Teachers

Jack4thGrade Jo1stgrade

It’s the first day of school and while I’m excited for my fourth and first grade children to kick the year off, I’m praying especially for their teachers today.

Teachers are perhaps the most important adults in our children’s lives after their parents (and in some cases more than their parents). Teachers definitely deserve more than they get in so many ways. And teachers have a HARD job.

I cannot imagine the difficulty teachers face everyday in dealing with all of the different backgrounds and circumstances that show up in their classrooms every morning. Most of us spend the majority of our day with adults. While the adults in our lives certainly bring baggage to the workplace that affects who they are and their performance, they are ADULTS, and most of them are able to put those things aside long enough to get their work done. But a teacher is dealing with kids who have all manner of challenges in their lives and aren’t emotionally mature enough to know how to deal yet.

Can you imagine having a classroom of 25 9 year olds? Now, how about if half of them have parents living in different houses? What if 4-5 of them didn’t eat much for dinner last night or didn’t get breakfast before school because money is tight at home? What if another 3-4 are sexually or physically abused by an older sibling, neighbor, or uncle? How about the 8 or so that have learning disabilities but are ashamed of it so they try to hide it? Not to mention the 15-20 that are so insecure and nervous most days that just getting on the bus is a challenge to overcome.

I don’t want to think about the baggage that I pile on my fourth grader when I lose my patience with him in the morning about getting his shoes on or getting his teeth brushed. What kind of challenge am I handing his teacher by dismissively telling him he won’t have any trouble making friends this year when I know that it is one of his biggest fears? I can only imagine what state some of our kids show up in emotionally every morning.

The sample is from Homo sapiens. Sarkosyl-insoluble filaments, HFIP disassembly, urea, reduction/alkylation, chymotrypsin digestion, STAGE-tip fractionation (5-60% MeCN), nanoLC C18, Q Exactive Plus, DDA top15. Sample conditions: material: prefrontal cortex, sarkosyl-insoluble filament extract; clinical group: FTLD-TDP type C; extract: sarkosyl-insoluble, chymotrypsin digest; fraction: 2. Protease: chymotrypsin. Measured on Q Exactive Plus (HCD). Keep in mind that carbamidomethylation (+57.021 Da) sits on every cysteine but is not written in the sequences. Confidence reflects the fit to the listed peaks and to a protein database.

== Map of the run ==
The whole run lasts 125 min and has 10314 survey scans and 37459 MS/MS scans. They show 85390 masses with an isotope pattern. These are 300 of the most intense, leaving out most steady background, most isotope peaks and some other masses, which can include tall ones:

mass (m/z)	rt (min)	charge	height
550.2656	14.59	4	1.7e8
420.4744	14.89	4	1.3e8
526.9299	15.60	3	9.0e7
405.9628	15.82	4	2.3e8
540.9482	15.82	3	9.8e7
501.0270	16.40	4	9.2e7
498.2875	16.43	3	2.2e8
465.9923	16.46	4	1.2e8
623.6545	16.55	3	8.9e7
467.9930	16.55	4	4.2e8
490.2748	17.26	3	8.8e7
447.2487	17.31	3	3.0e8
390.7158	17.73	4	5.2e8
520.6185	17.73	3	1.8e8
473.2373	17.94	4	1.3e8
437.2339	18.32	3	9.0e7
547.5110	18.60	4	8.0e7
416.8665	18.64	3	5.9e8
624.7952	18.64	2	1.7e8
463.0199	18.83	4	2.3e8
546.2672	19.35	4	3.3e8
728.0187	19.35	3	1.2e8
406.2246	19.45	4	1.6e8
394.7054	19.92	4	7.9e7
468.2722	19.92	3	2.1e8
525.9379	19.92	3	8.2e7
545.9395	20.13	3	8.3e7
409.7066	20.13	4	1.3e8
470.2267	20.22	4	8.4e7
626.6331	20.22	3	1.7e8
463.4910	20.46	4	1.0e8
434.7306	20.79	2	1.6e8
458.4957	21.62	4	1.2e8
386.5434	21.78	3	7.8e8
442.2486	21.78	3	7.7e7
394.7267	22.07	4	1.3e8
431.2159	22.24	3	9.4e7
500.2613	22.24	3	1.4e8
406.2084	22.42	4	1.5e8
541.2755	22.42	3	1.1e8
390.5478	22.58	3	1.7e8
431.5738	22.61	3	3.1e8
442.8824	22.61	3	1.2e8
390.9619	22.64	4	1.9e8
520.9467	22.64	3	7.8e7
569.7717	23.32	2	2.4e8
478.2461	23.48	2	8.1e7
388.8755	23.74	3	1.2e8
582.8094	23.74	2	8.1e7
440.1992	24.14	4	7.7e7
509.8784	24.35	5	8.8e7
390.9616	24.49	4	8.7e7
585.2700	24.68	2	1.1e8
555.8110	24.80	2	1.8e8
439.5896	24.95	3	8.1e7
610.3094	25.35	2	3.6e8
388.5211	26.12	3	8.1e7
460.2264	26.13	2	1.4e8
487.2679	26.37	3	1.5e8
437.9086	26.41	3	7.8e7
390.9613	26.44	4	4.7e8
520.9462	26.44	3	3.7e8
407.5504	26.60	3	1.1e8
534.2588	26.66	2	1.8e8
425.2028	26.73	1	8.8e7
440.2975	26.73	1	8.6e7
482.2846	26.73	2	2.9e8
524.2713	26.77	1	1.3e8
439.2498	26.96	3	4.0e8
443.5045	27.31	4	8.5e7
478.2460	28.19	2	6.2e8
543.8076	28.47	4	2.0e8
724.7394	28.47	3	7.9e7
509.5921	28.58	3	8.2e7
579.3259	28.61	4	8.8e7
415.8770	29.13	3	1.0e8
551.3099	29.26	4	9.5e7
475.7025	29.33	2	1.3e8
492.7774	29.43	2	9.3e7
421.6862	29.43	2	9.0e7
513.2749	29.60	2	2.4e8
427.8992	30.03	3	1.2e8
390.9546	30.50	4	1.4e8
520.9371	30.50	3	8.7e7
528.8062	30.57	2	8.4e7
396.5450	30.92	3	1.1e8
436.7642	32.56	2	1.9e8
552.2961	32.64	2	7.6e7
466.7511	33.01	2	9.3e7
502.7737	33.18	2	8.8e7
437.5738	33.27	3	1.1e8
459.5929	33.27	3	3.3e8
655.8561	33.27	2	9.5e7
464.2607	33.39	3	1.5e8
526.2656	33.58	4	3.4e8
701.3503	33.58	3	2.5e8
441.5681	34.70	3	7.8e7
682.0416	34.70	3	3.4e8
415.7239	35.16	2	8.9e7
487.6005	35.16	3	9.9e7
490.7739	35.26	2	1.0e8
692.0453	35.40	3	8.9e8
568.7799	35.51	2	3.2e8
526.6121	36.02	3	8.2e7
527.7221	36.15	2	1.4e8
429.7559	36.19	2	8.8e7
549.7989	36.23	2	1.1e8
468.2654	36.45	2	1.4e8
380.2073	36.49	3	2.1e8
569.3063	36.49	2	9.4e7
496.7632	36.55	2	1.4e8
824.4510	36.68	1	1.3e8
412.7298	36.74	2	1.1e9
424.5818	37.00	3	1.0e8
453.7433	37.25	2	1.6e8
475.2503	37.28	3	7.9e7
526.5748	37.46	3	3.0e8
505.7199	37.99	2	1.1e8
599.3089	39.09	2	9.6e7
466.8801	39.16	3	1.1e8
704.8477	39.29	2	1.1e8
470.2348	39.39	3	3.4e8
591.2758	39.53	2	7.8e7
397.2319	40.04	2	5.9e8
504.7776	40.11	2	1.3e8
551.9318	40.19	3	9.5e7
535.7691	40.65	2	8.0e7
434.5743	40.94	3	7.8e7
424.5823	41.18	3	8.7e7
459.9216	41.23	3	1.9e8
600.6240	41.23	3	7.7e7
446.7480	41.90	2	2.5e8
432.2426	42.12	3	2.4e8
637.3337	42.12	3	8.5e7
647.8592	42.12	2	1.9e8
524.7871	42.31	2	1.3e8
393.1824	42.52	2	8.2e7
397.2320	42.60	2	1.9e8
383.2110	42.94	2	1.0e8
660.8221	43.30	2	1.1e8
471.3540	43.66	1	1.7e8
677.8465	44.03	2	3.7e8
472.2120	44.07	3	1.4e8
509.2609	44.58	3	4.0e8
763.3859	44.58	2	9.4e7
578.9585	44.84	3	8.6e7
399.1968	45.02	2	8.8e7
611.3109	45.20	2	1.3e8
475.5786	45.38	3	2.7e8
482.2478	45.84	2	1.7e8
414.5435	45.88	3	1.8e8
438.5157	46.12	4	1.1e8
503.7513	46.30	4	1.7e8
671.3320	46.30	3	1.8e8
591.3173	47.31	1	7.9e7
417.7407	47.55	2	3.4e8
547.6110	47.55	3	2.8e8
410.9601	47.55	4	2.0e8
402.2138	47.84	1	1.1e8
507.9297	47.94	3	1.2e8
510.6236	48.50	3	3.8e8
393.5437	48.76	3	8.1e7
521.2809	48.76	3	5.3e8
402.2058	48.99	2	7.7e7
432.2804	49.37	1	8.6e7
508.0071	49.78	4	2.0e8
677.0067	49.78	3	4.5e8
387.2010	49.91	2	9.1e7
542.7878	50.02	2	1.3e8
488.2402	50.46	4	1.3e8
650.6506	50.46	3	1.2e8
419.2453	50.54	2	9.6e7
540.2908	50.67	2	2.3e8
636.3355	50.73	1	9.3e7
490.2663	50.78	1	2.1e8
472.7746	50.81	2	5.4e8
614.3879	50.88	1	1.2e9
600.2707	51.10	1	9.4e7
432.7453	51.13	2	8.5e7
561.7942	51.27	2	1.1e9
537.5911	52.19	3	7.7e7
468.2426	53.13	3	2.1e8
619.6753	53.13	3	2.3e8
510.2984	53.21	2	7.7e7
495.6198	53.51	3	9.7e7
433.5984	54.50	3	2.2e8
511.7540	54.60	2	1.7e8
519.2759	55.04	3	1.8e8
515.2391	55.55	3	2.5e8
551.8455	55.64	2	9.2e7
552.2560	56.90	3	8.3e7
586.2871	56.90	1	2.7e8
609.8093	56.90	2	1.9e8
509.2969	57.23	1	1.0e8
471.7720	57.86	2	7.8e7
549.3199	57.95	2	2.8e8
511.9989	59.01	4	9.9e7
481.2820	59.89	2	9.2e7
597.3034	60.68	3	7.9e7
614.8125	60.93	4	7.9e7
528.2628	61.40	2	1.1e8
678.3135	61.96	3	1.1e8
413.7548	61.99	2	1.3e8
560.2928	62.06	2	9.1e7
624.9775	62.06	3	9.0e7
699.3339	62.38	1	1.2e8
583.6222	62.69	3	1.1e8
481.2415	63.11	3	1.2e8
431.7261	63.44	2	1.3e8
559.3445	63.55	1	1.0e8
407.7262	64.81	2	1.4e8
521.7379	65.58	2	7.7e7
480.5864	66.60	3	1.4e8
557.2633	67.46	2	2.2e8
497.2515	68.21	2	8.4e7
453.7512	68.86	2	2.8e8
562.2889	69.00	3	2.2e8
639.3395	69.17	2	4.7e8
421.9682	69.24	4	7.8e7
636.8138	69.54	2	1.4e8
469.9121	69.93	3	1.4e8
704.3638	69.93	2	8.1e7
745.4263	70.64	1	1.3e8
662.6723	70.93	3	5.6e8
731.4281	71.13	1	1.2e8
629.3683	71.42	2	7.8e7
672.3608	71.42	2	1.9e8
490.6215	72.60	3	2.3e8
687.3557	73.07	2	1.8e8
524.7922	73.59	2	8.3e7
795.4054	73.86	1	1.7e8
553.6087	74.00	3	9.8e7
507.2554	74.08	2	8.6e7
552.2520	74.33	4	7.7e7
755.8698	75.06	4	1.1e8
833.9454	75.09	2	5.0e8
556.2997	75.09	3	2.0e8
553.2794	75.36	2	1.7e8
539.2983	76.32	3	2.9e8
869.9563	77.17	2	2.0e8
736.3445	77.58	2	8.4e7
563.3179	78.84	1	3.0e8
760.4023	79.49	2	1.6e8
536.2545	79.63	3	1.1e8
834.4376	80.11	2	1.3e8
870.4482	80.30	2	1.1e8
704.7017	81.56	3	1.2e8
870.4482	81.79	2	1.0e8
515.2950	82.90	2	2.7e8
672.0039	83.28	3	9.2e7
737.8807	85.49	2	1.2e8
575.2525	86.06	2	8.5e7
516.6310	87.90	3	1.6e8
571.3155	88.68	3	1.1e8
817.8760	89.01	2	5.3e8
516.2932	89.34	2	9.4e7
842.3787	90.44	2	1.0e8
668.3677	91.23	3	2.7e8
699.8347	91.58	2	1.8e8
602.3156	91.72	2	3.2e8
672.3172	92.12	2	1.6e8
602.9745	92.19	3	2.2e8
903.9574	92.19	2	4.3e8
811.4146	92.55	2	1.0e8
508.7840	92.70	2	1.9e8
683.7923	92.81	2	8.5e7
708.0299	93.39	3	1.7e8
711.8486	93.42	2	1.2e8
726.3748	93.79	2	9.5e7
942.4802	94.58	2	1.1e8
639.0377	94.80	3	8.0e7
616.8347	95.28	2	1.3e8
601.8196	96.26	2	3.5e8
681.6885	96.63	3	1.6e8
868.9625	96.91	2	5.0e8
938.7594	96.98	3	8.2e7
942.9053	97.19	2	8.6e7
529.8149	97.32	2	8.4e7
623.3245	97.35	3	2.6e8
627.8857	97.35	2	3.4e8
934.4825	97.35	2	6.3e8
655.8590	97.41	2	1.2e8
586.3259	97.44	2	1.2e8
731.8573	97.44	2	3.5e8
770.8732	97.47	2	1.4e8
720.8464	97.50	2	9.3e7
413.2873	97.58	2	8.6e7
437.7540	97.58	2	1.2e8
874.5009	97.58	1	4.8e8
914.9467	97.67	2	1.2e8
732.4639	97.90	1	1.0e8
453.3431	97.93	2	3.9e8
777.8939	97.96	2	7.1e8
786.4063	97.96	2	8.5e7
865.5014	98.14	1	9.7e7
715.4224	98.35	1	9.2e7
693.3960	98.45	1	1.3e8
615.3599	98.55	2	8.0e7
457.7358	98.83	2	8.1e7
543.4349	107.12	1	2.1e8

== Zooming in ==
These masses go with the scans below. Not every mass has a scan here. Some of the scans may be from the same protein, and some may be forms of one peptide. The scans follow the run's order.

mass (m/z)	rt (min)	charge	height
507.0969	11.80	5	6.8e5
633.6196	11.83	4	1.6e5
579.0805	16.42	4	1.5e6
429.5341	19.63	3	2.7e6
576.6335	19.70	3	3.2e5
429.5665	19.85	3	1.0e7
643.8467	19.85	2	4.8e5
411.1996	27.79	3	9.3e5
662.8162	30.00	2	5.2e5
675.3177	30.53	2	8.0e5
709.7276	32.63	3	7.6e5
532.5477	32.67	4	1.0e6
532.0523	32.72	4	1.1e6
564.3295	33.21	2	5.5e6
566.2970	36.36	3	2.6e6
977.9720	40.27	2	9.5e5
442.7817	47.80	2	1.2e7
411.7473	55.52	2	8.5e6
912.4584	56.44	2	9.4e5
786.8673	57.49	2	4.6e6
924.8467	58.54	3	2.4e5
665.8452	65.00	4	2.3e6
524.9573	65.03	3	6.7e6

So this morning, I’m praying for teachers. I’m praying that they have patience beyond any reasonable human allotment. I’m praying that they can discern the difference between struggling and troubled. I’m praying that they are flexible enough to provide all of those different kids the space to learn in their own unique way. I’m praying that they are firm enough to instill discipline and boundaries because kids are longing for it. I’m praying that they will inspire my kids and all of the kids they teach the way many of my teachers inspired me.

And this morning, I’m thankful for teachers. Thankful for Mrs. Kaveney, my third grade teacher who had the courage to tell my parents she thought I should be held back even when my academic numbers said differently. Thankful for a group of junior high teachers at Metcalf School who didn’t let me coast by when they saw I had academic potential but cared more about sports. Thankful for Coach Hubbard who modeled for me how to treating kids with respect on the court earned their respect on and off. Thankful for Ms. Scott, the best teacher I ever had, the one who instilled a passion for history in me, and the most influential adult in my life who I don’t share a last name with. And thankful for Tim Dillon, my Milligan College American History professor and mentor who not only taught from a place of passion, but cared for his students from a place of passion.

Today will be a great day for my kids because of the caring of their teachers and I am who I am today because of the teachers who cared for me. Pray for your teachers and the teachers of others today and every day.

Writing Helps

edward-abbey